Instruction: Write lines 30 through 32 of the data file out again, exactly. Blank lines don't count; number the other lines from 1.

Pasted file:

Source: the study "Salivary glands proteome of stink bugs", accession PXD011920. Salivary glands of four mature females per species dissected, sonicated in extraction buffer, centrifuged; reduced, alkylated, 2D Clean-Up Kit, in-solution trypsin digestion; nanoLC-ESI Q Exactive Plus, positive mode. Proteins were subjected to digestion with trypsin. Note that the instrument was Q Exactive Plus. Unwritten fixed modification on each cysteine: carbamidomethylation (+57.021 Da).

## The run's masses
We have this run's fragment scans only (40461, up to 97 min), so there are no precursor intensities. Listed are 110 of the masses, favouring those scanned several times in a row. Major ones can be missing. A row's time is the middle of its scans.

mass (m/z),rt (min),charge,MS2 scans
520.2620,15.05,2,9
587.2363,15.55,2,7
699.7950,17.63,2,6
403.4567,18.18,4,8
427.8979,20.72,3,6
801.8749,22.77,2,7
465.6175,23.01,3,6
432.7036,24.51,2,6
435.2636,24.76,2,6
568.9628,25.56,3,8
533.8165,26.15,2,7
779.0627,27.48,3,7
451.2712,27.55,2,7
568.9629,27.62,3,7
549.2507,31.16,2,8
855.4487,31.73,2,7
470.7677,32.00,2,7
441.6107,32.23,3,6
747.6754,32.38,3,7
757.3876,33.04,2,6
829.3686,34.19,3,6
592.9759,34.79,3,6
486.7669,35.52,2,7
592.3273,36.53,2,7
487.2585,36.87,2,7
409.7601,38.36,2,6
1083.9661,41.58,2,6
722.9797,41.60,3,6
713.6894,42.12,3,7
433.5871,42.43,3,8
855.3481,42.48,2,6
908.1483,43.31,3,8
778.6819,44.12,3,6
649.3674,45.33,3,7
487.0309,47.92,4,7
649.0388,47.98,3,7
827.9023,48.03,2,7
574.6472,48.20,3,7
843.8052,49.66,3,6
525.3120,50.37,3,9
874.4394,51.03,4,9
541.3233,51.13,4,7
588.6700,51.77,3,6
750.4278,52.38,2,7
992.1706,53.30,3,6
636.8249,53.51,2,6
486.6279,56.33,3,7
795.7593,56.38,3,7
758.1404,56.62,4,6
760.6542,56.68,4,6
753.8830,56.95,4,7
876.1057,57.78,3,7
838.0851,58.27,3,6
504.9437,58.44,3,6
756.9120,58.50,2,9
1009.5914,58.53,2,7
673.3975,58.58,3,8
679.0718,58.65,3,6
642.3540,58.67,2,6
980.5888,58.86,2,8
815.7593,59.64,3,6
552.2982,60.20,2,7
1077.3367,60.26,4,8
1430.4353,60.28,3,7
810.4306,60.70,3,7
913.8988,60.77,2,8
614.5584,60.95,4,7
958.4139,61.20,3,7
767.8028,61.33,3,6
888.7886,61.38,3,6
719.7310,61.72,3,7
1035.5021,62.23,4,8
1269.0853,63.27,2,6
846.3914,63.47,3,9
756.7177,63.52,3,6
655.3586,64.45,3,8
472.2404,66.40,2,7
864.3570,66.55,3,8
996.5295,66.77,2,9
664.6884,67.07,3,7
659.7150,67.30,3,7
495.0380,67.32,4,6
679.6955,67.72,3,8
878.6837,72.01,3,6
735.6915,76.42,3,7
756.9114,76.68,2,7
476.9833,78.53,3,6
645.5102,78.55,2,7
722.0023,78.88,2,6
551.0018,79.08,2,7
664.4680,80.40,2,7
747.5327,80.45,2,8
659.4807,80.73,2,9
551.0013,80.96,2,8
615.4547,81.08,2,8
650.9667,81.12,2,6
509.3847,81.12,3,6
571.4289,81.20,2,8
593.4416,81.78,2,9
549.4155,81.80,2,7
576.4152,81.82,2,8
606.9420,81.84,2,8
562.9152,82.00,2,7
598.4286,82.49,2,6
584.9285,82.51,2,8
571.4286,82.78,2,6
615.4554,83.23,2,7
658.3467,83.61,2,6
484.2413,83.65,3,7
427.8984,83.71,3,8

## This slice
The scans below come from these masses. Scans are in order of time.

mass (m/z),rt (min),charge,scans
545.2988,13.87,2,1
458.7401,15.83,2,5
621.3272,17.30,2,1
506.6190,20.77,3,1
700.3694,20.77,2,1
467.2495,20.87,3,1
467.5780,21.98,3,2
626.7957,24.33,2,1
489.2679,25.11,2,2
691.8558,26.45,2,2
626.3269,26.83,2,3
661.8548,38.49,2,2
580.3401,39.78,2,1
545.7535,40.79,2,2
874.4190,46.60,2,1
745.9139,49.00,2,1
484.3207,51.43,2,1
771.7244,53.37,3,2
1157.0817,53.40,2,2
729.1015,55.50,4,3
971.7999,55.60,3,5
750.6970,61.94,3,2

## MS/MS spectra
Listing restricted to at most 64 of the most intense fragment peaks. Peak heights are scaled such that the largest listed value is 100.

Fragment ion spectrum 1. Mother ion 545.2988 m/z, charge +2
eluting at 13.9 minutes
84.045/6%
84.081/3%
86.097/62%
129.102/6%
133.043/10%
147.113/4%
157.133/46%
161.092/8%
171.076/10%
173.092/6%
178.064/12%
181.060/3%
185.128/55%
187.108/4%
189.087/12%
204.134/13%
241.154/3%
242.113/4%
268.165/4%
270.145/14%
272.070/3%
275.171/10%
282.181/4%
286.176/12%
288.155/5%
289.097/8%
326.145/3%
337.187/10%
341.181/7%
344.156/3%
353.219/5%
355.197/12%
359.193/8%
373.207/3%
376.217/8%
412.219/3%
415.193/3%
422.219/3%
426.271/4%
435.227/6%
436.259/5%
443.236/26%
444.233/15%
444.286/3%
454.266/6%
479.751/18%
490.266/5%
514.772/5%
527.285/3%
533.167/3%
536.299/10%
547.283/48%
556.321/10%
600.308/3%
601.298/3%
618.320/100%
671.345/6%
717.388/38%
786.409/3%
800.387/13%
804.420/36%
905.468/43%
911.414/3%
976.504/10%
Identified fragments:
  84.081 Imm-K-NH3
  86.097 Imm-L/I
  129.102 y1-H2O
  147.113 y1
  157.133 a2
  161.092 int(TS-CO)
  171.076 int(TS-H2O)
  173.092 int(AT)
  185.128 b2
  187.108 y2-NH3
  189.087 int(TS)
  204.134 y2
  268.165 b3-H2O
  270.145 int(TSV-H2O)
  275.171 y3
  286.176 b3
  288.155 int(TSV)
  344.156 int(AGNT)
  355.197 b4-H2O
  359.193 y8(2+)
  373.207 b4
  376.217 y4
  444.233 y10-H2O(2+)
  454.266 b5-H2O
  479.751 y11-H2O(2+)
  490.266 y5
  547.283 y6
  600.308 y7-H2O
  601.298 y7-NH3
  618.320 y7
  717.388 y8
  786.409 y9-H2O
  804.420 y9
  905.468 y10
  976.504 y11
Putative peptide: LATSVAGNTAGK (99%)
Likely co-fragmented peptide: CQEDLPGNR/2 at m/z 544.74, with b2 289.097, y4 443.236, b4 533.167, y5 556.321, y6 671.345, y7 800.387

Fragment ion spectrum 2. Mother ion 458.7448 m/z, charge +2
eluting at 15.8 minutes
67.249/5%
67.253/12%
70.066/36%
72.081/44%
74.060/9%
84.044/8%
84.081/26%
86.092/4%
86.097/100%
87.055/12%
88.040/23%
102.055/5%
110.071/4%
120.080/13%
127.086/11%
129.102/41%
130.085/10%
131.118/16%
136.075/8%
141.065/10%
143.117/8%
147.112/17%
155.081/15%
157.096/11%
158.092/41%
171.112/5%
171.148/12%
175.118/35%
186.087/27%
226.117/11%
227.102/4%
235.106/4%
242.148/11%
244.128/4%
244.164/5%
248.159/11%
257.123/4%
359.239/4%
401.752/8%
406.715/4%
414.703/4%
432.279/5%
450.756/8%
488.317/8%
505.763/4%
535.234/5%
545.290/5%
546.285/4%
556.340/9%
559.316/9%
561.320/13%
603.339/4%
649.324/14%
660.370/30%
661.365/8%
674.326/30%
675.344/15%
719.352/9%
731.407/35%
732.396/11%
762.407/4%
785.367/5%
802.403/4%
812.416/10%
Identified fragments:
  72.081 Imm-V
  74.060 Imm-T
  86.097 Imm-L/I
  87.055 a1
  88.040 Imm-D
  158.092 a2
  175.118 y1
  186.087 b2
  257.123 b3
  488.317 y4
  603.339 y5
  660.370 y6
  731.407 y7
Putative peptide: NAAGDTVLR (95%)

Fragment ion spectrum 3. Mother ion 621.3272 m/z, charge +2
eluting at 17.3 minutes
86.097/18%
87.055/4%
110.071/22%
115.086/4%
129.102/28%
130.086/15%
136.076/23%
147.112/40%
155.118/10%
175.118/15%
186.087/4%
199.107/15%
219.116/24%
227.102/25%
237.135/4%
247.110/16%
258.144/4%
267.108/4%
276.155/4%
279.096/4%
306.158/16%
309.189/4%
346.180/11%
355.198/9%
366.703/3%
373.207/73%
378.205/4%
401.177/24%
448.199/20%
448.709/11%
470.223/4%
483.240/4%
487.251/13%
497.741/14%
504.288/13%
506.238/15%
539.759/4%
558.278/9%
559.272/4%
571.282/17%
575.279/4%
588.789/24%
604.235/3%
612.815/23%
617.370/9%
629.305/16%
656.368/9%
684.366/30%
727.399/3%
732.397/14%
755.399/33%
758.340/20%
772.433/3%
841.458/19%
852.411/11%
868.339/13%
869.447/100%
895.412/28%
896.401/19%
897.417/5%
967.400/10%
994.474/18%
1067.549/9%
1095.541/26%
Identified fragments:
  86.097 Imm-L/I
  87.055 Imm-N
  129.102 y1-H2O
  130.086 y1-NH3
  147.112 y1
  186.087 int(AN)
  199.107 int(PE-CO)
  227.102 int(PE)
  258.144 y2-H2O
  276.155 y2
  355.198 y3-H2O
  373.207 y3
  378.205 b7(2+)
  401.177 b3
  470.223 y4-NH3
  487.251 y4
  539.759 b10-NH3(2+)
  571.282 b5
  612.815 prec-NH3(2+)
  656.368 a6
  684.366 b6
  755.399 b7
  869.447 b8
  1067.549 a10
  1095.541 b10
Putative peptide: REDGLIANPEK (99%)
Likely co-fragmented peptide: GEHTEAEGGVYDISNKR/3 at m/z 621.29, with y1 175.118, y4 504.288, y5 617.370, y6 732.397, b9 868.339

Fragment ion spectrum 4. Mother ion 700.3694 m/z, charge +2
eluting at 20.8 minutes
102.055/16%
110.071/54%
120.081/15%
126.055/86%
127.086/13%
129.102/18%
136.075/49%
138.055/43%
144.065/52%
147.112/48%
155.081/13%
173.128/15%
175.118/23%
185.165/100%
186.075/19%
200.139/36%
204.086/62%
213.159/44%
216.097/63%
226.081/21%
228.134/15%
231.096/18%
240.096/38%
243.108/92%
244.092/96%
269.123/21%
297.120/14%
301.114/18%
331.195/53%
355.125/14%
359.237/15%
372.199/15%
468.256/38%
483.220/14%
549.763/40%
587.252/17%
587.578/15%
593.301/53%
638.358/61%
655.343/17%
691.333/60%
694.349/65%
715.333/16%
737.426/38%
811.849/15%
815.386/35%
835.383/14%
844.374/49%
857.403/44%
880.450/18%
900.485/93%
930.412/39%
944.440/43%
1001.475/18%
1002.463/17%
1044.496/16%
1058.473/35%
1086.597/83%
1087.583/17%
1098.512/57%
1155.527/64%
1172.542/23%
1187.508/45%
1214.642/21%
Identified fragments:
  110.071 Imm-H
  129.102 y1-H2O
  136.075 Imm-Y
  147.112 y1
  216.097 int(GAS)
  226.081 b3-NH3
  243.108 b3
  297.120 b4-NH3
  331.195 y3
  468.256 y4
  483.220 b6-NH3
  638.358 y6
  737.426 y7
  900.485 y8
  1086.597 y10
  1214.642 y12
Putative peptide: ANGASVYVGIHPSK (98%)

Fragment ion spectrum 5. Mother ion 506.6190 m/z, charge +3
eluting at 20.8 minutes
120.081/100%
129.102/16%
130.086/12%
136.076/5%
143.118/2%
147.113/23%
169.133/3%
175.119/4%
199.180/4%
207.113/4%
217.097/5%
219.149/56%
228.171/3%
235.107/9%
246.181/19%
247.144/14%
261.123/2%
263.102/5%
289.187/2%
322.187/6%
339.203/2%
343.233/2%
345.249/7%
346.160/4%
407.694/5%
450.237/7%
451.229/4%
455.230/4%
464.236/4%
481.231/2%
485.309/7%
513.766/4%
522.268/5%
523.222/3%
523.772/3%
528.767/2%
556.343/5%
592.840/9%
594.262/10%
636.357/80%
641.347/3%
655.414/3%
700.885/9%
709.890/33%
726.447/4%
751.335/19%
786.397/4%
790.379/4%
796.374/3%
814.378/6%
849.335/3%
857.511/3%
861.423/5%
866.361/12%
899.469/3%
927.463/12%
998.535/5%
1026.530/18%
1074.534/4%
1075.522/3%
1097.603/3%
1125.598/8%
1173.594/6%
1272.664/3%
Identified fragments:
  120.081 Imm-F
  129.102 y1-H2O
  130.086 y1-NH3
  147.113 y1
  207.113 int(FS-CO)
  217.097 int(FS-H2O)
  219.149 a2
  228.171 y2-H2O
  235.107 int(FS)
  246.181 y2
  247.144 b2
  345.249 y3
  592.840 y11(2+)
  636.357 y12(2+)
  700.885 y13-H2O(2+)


409.7601,38.36,2,6
1083.9661,41.58,2,6
722.9797,41.60,3,6